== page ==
Saturday, June 12, 2010

Howard's End

Tim Howard, the U.S. goalkeeper, not only kept his end of the bargain, he rose far above it to help the Yanks secure a 1-1 draw against England on Day 2 at South Africa 2010

English fans may think of Clint Dempsey's goal as Robert Green's gift to the U.S. The English keeper couldn't hold on to a routine shot on goal but it should not diminish the dazzling ball-control ability of Dempsey that led to the goal. He faked three times at the same spot to lose a defender and when his shot slipped away from the disbelieving Green, American fans all over the world, including soldiers in Afghanistan, erupted in wild cheers.

But the hero of the match was Howard. He made three fabulous saves (including one in the 52nd minute when he collided with Emile Heskey and lay writhing in pain after punching the ball away) that inspired the Americans to step up their game.

Particularly in soccer, nothing is more demoralizing than an early goal. When Steve Gerrard scored in the 4th minute to put England ahead, and the English attackers simply outplayed the Americans. for the next 20 minutes or so, I thought it was all over.

But the tide slowly turned. The Americans shed their jitterbugs and found their rhythm. Dempsey's goal at the 40th minute gave the U.S. a surge of confidence.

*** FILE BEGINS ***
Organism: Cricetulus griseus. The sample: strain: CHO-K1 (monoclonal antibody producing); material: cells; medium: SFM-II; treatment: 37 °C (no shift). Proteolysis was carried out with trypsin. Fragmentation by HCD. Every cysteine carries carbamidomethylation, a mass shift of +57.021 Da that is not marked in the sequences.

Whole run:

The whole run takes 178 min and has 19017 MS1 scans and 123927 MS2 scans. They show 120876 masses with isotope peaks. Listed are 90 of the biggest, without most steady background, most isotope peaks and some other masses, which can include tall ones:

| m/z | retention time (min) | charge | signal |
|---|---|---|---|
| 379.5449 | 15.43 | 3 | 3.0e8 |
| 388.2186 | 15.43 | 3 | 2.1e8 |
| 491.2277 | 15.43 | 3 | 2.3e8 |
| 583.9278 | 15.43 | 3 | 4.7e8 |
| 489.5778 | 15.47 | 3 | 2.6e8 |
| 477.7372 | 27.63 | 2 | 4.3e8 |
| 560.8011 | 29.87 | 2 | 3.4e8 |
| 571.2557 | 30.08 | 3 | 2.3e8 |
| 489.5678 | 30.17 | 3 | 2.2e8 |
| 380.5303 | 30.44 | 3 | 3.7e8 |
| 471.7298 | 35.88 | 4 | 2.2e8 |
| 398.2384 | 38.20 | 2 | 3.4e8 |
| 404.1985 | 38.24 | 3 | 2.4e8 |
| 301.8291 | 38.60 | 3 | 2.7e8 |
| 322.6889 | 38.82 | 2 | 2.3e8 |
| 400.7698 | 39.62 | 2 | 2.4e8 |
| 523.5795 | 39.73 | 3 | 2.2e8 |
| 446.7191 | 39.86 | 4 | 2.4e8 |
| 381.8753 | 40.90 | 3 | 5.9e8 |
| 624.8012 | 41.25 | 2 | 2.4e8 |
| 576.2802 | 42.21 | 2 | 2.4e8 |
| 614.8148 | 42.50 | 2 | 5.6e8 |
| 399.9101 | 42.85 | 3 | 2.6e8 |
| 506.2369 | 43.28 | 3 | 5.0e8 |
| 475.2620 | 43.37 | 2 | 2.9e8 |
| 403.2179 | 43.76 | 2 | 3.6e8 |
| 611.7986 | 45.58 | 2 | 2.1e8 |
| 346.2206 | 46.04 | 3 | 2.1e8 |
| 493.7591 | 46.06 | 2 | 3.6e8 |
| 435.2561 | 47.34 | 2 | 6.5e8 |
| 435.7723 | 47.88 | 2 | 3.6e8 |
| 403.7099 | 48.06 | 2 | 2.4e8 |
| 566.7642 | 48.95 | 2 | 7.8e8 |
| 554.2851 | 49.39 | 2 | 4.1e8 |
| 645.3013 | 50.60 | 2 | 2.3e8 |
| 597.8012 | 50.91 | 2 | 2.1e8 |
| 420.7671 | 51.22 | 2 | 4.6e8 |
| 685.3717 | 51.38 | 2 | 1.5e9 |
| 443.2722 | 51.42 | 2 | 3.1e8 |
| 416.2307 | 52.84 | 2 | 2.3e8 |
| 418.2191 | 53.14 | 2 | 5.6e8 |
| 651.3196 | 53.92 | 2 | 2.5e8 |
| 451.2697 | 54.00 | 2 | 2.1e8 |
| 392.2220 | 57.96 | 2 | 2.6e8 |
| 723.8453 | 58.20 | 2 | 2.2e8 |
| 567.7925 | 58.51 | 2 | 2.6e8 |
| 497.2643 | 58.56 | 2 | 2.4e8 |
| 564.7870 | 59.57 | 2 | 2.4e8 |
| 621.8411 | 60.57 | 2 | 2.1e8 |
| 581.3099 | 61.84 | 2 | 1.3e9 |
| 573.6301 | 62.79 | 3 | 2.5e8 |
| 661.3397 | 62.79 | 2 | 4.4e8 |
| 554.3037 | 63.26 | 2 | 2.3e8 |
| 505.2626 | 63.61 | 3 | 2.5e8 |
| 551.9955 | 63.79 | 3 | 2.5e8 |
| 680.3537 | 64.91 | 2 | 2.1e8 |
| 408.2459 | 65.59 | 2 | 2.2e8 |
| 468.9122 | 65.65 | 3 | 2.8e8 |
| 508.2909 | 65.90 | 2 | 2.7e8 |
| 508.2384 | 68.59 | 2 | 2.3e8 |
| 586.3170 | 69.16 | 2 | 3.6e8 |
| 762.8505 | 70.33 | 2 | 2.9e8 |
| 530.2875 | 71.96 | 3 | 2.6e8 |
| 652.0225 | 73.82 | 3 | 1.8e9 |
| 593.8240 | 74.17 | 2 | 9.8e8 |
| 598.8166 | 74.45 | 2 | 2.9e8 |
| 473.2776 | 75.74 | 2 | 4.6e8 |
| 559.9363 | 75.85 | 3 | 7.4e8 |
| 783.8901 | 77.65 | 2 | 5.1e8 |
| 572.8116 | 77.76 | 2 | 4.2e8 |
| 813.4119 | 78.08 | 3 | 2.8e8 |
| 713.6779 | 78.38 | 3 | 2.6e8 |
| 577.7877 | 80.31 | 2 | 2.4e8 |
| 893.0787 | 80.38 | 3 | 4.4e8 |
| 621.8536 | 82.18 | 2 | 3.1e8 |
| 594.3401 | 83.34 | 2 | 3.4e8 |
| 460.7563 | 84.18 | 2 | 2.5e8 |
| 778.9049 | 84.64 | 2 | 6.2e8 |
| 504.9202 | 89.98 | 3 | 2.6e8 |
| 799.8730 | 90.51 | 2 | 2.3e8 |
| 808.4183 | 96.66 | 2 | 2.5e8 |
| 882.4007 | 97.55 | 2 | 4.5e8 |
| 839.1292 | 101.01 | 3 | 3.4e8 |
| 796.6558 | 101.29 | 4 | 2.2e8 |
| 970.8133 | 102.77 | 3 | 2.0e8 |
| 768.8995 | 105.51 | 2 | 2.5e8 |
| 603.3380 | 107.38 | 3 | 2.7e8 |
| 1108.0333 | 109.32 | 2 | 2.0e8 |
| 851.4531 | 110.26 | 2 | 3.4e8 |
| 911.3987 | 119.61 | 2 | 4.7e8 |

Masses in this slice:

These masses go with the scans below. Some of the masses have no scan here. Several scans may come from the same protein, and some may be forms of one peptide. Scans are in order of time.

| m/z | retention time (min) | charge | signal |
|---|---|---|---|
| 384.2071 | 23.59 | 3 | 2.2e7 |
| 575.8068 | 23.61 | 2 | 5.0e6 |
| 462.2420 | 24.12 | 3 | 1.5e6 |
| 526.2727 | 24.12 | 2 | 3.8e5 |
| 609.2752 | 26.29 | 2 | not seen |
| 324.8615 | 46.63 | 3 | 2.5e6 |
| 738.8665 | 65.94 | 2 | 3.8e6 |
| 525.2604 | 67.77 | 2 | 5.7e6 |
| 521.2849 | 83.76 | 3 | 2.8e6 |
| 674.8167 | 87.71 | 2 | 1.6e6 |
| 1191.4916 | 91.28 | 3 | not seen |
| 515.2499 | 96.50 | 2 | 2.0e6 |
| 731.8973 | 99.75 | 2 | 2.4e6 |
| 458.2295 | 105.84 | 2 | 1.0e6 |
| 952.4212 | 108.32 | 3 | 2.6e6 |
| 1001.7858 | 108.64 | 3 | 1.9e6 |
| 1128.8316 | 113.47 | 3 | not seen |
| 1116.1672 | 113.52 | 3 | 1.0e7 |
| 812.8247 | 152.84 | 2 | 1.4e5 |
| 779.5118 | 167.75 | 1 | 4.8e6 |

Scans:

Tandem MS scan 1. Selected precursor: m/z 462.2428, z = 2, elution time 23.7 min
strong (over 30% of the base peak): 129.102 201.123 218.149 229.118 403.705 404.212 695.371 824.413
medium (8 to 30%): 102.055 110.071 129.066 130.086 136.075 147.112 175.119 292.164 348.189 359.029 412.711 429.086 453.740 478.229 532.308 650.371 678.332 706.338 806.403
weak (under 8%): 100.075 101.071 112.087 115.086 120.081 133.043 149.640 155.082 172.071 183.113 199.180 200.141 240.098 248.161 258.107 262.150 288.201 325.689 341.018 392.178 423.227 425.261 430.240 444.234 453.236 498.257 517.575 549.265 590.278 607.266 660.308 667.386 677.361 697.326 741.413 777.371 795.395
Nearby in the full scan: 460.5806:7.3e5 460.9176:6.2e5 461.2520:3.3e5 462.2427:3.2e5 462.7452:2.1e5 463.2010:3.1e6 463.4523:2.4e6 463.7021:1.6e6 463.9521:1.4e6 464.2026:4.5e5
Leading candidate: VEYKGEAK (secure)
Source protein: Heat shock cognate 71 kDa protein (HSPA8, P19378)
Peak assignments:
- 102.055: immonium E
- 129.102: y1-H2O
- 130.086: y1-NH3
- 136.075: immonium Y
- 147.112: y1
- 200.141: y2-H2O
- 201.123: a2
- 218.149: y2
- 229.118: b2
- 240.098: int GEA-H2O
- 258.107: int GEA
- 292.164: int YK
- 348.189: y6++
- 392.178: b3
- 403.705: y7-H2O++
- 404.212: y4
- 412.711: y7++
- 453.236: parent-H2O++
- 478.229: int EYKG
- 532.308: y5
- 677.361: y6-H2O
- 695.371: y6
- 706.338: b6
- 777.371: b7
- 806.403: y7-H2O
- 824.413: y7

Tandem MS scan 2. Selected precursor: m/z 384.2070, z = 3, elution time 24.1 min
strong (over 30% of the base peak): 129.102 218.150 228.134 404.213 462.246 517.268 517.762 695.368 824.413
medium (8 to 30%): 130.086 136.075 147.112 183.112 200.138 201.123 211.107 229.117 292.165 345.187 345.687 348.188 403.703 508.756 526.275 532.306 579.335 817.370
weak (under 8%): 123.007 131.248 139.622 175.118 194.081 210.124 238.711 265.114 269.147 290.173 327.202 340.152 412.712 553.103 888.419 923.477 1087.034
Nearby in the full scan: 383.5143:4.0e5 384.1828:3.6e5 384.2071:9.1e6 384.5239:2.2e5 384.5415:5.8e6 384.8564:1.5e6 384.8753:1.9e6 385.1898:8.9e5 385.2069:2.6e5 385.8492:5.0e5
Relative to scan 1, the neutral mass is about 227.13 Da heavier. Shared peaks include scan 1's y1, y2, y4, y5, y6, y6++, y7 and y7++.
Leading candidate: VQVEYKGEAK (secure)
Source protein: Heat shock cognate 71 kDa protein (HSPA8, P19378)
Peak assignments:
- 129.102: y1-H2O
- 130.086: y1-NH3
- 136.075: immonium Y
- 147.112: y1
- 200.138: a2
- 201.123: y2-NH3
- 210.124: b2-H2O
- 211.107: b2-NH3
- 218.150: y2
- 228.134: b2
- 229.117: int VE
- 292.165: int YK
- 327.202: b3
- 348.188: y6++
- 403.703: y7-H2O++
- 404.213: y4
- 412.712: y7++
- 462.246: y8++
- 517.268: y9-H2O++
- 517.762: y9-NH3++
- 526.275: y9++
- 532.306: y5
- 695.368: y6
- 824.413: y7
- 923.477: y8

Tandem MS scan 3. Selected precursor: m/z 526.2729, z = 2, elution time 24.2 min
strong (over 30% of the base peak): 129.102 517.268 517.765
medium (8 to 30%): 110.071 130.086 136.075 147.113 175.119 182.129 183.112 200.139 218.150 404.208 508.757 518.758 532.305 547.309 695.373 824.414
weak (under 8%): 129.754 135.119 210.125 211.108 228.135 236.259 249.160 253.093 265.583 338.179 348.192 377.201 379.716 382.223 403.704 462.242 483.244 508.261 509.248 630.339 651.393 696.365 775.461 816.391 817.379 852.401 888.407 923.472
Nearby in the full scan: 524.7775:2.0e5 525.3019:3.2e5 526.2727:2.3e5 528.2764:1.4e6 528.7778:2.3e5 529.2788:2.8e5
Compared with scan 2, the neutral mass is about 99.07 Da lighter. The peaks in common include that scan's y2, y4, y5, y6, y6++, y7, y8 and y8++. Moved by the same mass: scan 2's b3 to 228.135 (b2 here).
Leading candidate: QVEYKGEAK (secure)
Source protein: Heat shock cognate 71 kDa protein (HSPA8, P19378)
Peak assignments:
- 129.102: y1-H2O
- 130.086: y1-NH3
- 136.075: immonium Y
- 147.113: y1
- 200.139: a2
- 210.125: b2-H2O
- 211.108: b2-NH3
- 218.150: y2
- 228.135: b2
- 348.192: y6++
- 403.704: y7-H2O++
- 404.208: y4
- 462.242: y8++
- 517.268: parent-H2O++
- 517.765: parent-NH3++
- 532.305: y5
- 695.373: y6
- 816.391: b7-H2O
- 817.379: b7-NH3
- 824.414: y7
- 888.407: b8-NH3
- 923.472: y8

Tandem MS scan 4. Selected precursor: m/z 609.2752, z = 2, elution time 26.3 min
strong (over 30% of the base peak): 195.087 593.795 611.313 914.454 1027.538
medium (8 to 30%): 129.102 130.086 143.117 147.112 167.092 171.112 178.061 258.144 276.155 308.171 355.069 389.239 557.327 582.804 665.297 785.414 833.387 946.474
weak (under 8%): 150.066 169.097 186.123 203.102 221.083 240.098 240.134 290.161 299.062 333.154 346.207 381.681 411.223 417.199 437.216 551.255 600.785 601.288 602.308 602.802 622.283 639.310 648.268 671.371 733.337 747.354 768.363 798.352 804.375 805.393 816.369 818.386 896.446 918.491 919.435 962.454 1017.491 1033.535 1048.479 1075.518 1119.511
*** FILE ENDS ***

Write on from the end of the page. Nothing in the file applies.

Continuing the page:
In the second half, the Americans were equal to anything the English threw at them. In fact, Jozy Altidore almost scored the go-ahead goal in the 65th minute when he made a brilliant run down the left flank and beat Green, only to see his shot hit the goalpost. Landon Donovan also began to play with more flair and imagination. If the first half belonged to England, the second half certainly belonged to the Americans.

As I wrote in "Miracle on Grass," a draw would be a victory for the U.S., and so it was. What is clear is that unless it plays better, England has no chance of winning the Cup. As always, it will go down heroically (think Robert Falcon Scott and his attempt to reach the North Pole) probably in the quarterfinals or even before.

The Americans will also not win the Cup (if they do, it will be beyond miracle) but they have already given a terrific account of themselves in this trial by fire. Today's game was not the Miracle on Grass of 1950 (it would have been if Altidore's shot went in) but if Tim Howard plays the way he did against England, he may come to be regarded as the best goalkeeper in the world.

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